If you can dream it

There seems to be a lot of planning going on right now—the end of a program/academic year, I suppose, merits awareness of and plans for the beginning of the next. I’ve been talking plans with a variety of people—future 20s & 30s stuff at church, teaching FYC learning communities next semester at school, etc., etc.

It’s such a busy time to be doing all of this—where did April go, anyway? Seems like Easter was just last week—but I find it so invigorating. Few things excite me quite as much as hatching plans for the future—and then carrying them out. Dreams are exciting.

TEC apparently gets this: yesterday I discovered “Dreams of Church,” a video project to be completed by young adults (ages 18-30—wait till my priest finds out; she thought the young-adulthood cutoff was 35). It asks contributors to, in 60-90 seconds, “Describe the religious community or church of your dreams, and how you will participate in it.”

I. Love. It. I especially love that creativity is welcomed (hooray art! I also discovered Spark and Echo Arts yesterday—awesome!), that contributors are “encouraged to speak in their preferred language,” and that it’s open to all denominations and faiths (though I’m not totally sure why a non-Episcopalian would be super-stoked to submit a video that will be “shown in the House of Deputies at General Convention 2012.” Like, I’m pretty sure the Baptists aren’t making vids for the CRCNA’s Synod. But hey, if it works).

I love the space that this opens up for talking about hopes and dreams for the future of the church, for telling stories that matter for an audience that cares. I hope it has buy-in. I think I’ll try to make a video, despite my lack of skills (I never did make any more perpelxionary videos. Hm…). All you 20-something readers should, too—remember, you don’t have to be Episcopalians (or Christians)!

(And, seriously, would it really matter if you were a little outside the age bracket? I mean, we have 50-somethings who are a welcome and enlivening part of our 20s & 30s group.)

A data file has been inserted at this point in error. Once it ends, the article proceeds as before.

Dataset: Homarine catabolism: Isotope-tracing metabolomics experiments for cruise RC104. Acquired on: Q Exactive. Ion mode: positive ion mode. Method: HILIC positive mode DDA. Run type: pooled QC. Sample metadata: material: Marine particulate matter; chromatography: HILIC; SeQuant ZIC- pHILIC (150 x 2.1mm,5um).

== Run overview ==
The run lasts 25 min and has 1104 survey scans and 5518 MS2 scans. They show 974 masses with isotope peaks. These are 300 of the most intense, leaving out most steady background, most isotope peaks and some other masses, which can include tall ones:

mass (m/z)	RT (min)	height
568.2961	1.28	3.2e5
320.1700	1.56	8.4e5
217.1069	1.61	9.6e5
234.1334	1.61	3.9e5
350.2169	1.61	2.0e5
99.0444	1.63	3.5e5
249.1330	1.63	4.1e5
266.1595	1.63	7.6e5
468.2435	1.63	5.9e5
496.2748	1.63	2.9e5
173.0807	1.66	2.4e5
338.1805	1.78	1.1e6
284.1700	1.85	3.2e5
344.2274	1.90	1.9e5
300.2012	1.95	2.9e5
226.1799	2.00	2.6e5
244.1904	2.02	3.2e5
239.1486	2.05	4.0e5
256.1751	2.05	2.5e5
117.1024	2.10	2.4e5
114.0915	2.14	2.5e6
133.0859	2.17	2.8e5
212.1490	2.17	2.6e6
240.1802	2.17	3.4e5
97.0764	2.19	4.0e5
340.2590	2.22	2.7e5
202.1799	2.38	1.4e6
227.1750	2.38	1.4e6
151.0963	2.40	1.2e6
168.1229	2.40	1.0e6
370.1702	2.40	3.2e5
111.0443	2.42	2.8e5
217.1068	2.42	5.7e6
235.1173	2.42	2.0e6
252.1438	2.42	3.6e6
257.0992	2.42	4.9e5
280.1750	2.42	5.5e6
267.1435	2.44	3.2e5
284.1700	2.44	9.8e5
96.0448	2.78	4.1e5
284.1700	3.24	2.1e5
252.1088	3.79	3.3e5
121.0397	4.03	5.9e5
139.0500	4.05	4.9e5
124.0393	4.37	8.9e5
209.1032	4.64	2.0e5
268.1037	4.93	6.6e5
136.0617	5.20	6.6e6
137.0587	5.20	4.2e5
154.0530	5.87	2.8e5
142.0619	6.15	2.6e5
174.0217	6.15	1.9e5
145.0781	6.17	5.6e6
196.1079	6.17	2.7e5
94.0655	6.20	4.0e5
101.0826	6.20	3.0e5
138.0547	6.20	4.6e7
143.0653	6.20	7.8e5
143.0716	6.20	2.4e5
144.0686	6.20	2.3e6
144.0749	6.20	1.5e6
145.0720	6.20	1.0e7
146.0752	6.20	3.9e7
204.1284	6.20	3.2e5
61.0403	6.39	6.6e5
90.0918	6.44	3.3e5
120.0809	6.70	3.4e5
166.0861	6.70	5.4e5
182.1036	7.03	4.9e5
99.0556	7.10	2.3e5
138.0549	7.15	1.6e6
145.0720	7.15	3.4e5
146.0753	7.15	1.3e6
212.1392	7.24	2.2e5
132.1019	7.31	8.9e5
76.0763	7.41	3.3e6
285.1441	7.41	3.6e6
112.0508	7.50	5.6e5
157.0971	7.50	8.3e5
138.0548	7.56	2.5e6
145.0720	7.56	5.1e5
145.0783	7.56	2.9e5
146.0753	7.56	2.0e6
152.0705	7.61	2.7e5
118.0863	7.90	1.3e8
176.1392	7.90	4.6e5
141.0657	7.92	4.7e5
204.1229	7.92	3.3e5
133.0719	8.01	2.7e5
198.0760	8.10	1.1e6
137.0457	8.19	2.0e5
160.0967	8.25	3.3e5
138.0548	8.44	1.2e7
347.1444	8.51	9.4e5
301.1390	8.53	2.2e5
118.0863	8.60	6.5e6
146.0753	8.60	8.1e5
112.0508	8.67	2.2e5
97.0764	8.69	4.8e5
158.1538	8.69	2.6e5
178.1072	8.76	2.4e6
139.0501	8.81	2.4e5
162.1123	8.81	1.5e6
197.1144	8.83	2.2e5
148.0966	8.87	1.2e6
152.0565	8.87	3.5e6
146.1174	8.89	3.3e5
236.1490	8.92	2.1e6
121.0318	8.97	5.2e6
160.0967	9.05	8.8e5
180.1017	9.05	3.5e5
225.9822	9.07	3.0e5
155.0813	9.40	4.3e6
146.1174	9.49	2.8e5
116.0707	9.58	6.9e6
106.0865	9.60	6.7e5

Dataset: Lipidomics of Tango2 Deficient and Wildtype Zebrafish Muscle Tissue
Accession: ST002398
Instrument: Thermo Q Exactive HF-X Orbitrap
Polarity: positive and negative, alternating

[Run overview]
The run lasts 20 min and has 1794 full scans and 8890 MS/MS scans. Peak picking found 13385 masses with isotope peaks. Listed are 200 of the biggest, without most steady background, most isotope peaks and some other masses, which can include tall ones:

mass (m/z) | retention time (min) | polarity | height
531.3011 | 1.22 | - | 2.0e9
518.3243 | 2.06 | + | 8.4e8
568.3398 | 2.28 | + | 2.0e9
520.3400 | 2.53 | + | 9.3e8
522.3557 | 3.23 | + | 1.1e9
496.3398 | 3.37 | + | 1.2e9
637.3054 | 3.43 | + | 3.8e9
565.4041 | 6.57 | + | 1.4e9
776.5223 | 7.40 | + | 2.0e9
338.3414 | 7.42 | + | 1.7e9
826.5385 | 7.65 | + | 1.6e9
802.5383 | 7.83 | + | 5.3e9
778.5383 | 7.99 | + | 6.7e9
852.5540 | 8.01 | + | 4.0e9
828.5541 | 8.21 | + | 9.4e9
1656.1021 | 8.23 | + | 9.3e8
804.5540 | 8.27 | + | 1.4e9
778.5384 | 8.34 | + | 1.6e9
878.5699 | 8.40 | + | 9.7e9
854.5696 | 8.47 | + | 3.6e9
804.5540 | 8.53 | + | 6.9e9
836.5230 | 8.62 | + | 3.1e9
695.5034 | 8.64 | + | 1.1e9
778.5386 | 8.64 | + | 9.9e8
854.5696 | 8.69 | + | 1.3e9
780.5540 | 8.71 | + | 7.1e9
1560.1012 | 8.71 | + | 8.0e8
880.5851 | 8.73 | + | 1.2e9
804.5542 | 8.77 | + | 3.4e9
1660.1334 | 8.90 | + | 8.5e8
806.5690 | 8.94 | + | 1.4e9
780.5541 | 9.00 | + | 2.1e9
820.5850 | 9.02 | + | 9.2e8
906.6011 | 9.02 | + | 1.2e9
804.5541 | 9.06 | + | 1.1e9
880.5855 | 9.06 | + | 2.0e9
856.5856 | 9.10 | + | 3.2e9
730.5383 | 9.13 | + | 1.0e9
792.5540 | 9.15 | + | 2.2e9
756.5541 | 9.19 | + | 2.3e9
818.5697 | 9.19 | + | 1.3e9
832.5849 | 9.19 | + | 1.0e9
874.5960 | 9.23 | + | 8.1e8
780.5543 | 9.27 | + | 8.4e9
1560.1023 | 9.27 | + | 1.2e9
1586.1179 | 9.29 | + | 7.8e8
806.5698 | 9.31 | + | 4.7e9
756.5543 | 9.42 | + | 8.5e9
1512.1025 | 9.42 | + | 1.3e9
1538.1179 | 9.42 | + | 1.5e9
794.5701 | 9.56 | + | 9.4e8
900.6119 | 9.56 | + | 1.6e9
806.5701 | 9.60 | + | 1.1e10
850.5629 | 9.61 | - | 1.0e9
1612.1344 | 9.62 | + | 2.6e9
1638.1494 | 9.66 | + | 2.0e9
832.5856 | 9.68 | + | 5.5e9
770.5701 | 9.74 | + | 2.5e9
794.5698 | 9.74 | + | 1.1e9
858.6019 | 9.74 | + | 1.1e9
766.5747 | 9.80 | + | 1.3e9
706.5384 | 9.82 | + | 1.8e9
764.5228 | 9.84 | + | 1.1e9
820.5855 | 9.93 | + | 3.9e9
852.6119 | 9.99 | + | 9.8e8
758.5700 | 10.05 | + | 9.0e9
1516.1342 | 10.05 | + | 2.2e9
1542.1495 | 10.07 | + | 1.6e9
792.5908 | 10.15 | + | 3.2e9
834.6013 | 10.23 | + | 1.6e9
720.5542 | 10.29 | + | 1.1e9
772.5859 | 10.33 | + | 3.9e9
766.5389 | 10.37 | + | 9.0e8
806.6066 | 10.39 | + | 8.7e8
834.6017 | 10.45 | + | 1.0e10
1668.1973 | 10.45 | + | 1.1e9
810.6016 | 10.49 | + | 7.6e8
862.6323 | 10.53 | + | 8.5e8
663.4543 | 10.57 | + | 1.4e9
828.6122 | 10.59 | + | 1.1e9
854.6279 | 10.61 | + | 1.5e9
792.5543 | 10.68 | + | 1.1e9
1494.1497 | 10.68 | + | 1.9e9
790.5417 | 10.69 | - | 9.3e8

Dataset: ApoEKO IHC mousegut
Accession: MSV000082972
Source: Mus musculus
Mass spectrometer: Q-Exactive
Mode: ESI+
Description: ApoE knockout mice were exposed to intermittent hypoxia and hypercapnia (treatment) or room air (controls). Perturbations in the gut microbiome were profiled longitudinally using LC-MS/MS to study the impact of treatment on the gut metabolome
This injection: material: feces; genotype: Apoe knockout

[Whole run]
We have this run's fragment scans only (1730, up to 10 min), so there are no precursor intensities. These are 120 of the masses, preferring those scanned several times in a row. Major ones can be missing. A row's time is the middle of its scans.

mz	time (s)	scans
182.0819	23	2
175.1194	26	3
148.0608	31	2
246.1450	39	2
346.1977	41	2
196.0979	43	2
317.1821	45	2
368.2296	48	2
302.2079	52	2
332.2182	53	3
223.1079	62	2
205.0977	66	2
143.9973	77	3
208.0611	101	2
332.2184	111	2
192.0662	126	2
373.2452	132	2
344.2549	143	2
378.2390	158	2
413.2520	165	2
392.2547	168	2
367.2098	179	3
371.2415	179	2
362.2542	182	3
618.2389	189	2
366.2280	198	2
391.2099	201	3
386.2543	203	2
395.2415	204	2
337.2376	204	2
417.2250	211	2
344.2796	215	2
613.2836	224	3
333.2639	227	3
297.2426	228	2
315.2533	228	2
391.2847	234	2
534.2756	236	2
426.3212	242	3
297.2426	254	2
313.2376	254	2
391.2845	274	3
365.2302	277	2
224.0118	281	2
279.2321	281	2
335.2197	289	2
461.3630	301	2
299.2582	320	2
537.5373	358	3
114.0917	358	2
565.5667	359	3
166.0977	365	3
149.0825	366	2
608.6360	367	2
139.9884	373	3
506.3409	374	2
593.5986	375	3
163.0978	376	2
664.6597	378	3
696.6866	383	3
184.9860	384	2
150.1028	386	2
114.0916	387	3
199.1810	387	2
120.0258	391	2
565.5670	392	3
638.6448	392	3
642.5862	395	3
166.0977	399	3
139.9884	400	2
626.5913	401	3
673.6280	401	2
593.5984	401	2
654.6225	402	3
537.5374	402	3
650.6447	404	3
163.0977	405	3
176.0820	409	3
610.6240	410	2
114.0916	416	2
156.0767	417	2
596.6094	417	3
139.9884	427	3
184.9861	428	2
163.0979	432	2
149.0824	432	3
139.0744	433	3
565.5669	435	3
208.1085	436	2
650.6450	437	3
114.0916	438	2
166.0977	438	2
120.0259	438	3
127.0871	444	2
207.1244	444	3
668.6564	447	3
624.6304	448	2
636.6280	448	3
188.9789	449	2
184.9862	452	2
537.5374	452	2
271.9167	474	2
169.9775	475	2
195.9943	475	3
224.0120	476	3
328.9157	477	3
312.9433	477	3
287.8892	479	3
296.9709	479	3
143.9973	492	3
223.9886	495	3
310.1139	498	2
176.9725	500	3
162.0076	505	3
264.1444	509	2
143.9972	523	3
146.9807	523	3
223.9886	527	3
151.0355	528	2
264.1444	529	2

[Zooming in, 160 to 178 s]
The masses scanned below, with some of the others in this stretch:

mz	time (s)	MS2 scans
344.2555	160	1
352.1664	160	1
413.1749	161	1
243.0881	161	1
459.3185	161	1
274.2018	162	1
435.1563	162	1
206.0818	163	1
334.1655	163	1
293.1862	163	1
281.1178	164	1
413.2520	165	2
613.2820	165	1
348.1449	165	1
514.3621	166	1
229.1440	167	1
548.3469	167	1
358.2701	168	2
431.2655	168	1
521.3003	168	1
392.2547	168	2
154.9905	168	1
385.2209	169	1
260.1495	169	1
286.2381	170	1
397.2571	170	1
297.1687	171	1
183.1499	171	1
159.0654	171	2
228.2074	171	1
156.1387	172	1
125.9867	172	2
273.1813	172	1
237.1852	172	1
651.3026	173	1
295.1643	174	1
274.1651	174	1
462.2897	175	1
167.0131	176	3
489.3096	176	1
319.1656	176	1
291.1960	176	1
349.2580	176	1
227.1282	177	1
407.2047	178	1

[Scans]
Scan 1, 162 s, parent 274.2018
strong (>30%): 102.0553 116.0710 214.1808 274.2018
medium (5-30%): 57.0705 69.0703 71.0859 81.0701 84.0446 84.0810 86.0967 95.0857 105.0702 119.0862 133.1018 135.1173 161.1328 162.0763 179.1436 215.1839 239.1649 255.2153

What excites me so much about this, I think (besides my abundant love of story), is its focus on the positive. We talk a lot about what’s wrong with TEC/mainline Christianity/modern religion, and often rightfully so. There will always be faults that must be revealed in order to be fixed. But criticism can only go so far. If all we do is point out problems, we’re just going to be frantically and fruitlessly patching holes in a sinking vessel. “Dreams of Church” asks for future visions. It asks us to look up from our patching and mourning and dream of what may come.

And the thing about dreams is, once you can imagine something, there’s often a way to make it a reality.


Can you “describe the religious community or church of your dreams, and how you will participate in it”? Don’t do it here! Click here, read the directions, and submit a video. You could post a link to your video below; that’d be super-cool. If I make a video, I’ll be sure to post it.


3 thoughts on “If you can dream it

  1. OK. I’m not gonna go for a video right now; but, my inner 29- or 39-year-old can sure enough describe the church of my dreams. It is one where, in addition to leading very old corporate rituals understood as metaphors for what is difficult to name, the leadership spends a fair amount of time acquainting the congregation with ways to have a personal contemplative practice that (speaking of human development) puts the community on a path to higher consciousness, individually and collectively. I think the gospels and the teaching of the apostles have implicit or latent indications of contemplative practice that were later developed, and then largely lost to (post)modern culture. People need permission for all of this to mean something beyond what has become for so many its thoughtless, uninspired, received meaning—something that helps us become what we have the potential to become. I spend much of the liturgy of the sacrament in ‘practice’ mode, but that is something I had to come to on my own. We need meditation to move beyond being a ‘hardcore’ practice and to become something we just do.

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